Budget 2024: ICRA predicts these changes for markets, mutual funds and taxation

The Budget will be announced on February 1, 2024.
The Budget will be announced on February 1, 2024.


The Budget will be announced on February 1, 2024. Since the general elections will be held in May, this will be the Interim Budget and a new Budget will be presented in July.

ICRA Analytics anticipates several potential changes in the upcoming Interim Union Budget for the fiscal year 2025. The Budget will be announced on February 1, 2024. Since the general elections will be held in May, this will be the Interim Budget and a new Budget will be presented in July.

Here's a list of changes ICRA expects from the upcoming Budget:


1. Removal of security transaction tax (STT): According to ICRA, the markets have had this demand for removal of STT for a few years now and as the GST collection went up, this demand has again gained traction. The move, if considered, will attract more investors to invest in domestic equity markets.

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2. Double taxation on dividends: The company pays tax on its profit and at the same time the government levies tax on dividends in the hands of shareholders resulting in double taxation on dividends. Thus, relief from double taxation on dividends will be appreciated by the markets.

Pension and Insurance

1. Raising the minimum pension amount under APY: The rating agency also predicted that the government may consider raising the pension floor for the unorganised sector workers under its flagship scheme, the Atal Pension Yojana (APY), as the current amount may not attract enough potential subscribers to enroll.

2. Tax-free status to annuity income from NPS: Senior citizens rely heavily on annuity income during retirement years. Considering the rise in medical expenses for the financial well-being of senior citizens, ICRA believes that the government may accord tax-free status to annuity income from NPS. Also, an investment of 50,000 a year is unlikely to yield much pension and the limit may be enhanced to 1 lakh.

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3. Separate tax deduction for life insurance premium: A separate tax deduction for life insurance premiums instead of clubbing it under Section 80C will improve the penetration of insurance products in the country and encourage people to secure their family’s financial future by investing in life insurance, noted the agency. Also, the government may reconsider the 18 percent Goods and Services Tax (GST) charged on health insurance policies, it added.


1. Cryptocurrency: Markets seek a more comprehensive policy on cryptocurrency regulation. ICRA expects a regulatory framework by the government to include more participation in the crypto market.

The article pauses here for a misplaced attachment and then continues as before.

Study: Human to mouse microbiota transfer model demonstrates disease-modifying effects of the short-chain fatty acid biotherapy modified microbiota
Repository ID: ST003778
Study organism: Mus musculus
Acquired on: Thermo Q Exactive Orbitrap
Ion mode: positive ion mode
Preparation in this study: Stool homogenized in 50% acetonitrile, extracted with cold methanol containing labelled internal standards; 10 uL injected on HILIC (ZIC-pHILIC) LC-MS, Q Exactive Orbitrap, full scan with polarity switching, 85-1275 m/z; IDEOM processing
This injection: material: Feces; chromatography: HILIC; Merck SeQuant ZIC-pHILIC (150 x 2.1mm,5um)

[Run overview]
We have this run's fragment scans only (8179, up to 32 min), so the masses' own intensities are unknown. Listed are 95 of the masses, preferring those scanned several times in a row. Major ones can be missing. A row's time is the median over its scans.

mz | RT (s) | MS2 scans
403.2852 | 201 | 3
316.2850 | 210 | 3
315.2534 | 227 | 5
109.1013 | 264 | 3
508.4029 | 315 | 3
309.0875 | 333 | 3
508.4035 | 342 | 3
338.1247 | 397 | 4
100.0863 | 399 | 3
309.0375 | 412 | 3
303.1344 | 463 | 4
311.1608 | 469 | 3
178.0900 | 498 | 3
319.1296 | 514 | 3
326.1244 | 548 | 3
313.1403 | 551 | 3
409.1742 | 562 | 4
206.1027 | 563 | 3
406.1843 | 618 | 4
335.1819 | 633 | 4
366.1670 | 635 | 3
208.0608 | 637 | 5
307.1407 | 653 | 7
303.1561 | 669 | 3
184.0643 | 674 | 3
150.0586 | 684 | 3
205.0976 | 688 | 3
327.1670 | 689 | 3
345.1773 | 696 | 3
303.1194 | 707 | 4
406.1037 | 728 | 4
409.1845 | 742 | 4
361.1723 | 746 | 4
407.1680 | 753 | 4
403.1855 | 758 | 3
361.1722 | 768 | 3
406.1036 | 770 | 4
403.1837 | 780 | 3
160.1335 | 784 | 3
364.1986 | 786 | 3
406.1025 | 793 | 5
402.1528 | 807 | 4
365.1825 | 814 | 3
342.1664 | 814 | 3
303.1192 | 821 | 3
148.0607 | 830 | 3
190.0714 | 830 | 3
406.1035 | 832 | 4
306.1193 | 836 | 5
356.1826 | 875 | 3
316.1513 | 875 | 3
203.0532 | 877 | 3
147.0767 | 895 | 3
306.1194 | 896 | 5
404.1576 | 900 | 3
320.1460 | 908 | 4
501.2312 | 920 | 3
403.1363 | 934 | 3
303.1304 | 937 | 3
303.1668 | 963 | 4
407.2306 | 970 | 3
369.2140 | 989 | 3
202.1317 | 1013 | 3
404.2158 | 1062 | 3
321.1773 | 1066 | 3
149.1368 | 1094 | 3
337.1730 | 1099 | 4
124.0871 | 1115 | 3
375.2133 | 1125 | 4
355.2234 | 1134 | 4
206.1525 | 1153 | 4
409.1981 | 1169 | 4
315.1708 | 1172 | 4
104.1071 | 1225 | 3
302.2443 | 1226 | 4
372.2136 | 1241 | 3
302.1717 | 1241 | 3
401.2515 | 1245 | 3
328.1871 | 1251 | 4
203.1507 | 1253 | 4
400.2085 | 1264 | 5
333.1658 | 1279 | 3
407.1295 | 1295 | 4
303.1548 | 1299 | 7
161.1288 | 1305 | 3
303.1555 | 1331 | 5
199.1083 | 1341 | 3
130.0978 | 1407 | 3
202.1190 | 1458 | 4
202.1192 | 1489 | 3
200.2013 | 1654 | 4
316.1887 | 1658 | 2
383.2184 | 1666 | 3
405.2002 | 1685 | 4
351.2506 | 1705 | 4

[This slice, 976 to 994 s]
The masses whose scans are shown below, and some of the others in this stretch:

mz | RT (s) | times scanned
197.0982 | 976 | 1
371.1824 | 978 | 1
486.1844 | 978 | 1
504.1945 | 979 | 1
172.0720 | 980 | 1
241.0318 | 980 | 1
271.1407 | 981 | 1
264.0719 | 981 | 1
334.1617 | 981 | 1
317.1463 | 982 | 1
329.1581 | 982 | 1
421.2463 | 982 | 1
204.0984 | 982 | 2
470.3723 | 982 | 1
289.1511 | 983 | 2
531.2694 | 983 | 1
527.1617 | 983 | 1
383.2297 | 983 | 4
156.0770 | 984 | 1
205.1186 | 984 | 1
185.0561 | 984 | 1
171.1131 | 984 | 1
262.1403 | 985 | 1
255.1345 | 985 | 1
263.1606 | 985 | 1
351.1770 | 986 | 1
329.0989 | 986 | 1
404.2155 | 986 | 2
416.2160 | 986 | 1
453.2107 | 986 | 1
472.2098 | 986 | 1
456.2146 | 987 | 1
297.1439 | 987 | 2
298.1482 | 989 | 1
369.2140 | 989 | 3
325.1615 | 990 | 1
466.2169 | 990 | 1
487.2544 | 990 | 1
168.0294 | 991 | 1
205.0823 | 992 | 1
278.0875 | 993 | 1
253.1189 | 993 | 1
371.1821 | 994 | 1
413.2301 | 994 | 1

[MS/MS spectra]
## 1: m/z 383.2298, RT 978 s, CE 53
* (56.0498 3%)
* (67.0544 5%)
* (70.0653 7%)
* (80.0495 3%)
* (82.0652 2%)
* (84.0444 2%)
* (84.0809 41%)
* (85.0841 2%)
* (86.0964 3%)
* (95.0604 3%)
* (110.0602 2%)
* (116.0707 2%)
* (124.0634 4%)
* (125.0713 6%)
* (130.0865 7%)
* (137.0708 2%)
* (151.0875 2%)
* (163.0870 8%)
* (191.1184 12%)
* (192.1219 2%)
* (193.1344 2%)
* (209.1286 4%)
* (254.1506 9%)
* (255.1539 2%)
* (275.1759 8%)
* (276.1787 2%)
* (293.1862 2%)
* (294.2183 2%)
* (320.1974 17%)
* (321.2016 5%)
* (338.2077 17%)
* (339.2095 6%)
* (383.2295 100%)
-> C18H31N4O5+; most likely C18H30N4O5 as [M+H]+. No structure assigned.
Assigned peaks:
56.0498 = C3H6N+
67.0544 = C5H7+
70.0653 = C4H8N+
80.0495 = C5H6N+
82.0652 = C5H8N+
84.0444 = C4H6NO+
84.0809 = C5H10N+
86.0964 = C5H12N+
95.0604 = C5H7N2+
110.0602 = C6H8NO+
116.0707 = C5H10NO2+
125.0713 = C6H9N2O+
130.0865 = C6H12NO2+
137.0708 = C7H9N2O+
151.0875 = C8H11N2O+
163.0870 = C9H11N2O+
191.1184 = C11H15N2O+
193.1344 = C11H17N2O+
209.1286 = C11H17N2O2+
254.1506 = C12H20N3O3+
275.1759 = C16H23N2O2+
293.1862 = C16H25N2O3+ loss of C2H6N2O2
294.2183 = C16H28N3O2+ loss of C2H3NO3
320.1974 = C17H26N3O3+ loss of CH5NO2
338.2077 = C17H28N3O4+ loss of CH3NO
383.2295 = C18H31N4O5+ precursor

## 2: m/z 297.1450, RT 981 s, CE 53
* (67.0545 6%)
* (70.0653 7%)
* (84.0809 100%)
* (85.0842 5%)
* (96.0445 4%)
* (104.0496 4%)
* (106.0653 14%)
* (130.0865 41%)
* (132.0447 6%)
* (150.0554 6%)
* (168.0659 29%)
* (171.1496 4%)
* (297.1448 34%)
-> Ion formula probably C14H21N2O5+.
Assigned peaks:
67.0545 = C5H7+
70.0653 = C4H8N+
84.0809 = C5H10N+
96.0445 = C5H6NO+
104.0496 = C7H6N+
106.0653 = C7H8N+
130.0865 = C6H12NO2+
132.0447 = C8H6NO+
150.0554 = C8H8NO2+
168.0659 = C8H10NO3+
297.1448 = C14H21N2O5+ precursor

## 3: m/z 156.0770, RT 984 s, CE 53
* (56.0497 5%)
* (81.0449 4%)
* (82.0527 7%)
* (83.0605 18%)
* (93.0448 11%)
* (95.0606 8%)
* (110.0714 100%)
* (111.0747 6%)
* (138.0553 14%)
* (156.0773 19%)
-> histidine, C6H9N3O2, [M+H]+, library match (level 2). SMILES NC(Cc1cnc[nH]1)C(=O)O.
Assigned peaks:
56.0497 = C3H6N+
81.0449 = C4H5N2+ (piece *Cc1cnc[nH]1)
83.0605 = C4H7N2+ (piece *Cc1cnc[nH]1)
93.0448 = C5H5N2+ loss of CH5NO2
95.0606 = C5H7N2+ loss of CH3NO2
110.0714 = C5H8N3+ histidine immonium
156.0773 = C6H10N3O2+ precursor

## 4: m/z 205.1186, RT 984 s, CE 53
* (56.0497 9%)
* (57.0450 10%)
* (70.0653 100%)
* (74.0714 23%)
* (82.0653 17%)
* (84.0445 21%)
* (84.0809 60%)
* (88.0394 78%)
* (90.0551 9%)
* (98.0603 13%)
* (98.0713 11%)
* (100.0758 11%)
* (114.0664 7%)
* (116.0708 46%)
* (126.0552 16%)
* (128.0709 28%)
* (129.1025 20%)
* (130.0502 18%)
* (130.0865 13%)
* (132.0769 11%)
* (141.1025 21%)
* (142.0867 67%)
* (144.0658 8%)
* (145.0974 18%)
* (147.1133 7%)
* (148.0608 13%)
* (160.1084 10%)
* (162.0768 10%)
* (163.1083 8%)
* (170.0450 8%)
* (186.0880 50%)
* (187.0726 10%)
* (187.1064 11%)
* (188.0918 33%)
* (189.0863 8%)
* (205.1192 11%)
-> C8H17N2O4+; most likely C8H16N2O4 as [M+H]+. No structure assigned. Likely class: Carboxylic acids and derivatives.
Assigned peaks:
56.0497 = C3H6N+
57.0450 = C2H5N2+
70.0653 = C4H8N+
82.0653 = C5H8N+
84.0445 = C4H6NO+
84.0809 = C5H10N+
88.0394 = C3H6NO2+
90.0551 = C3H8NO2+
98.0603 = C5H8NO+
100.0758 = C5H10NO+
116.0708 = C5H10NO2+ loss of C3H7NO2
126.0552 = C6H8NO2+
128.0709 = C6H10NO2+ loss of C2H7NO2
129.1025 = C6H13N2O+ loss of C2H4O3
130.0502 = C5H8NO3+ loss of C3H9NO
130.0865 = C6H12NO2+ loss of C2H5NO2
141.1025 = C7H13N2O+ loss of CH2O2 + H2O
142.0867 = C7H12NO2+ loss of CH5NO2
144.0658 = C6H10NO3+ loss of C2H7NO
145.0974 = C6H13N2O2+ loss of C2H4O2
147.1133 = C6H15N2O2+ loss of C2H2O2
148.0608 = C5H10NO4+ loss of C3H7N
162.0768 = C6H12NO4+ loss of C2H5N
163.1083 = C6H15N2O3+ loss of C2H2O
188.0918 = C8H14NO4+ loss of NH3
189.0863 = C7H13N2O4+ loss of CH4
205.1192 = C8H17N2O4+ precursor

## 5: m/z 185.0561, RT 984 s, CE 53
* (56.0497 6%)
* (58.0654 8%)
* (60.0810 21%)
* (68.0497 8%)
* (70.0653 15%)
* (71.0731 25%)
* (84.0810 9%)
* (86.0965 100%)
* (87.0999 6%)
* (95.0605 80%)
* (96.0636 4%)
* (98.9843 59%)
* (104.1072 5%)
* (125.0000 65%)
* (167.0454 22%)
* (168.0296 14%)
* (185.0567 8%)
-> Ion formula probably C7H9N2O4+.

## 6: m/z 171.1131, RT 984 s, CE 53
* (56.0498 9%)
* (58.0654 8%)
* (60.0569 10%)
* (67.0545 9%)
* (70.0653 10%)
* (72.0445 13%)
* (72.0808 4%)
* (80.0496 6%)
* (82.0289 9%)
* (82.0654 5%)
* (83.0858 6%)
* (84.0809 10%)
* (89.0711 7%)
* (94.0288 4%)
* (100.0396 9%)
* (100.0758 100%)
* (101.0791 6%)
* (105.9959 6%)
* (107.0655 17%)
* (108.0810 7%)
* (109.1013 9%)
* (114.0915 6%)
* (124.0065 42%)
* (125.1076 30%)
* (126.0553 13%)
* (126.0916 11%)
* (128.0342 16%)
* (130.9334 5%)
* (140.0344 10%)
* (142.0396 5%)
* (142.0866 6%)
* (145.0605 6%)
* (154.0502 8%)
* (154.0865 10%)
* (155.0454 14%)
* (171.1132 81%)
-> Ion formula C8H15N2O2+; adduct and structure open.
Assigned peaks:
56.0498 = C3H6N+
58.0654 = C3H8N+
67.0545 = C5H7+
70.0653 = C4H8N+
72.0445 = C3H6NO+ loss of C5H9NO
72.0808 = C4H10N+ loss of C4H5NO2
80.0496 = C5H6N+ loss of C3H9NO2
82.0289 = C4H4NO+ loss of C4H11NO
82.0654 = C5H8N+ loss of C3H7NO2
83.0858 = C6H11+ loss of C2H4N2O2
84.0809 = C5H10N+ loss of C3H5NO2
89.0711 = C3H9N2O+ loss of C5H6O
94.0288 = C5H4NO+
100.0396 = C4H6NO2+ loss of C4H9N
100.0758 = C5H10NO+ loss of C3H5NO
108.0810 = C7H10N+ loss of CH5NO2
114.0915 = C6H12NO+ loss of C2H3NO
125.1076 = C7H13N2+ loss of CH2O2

2. Sovereign green bonds: The stage is set for sovereign green bonds to make a comeback in the Budget as green bonds address the funding requirements for wind, power, and hydropower sectors, stated the agency.

Read here: Union Budget 2024: How FM Sitharaman can streamline IPO processes

3. Energy transition fund: ICRA believes that a mega capital outlay may be earmarked for energy transition and net-zero objectives. Government is expected to focus on new-age fuels — green hydrogen, ethanol, and other biofuels.

Mutual Funds

1. Parity in taxation: As per the rating agency, the government may consider addressing the difference in tax treatment between equity mutual funds and Unit-linked Insurance Plans (ULIP). Also, an equity Fund of Fund needs to be at par with equity-oriented mutual funds for taxation.

2. Simplification of capital gains structure: The capital gains taxation structure may be simplified by introducing a uniform holding period across domestic equities and mutual funds. Uniformity in tax treatment is expected to encourage higher compliance. However, it needs to be noted that equity investors take higher risks than other investors and hence the same needs to be taken care of accordingly, noted ICRA.

Read here: Private sector investments key to India’s ambitions, economists say

3. Revisit taxation change for non-equity funds: The tax amendment to the Finance Bill last year created a level playing field between bank deposits and debt mutual funds. However, an investor in fixed deposits pockets assured returns irrespective of interest rate movements while a debt fund investor is exposed to not only interest rate risk, but credit risk as well in case the issuer defaults. Also, with the removal of earlier indexation benefits, global equity funds, equity funds of funds, gold funds and hybrid funds holding less than 35 percent in equities turned out to be tax-unfriendly and suffered collateral damage. Thus, the tax change might be revisited, it added.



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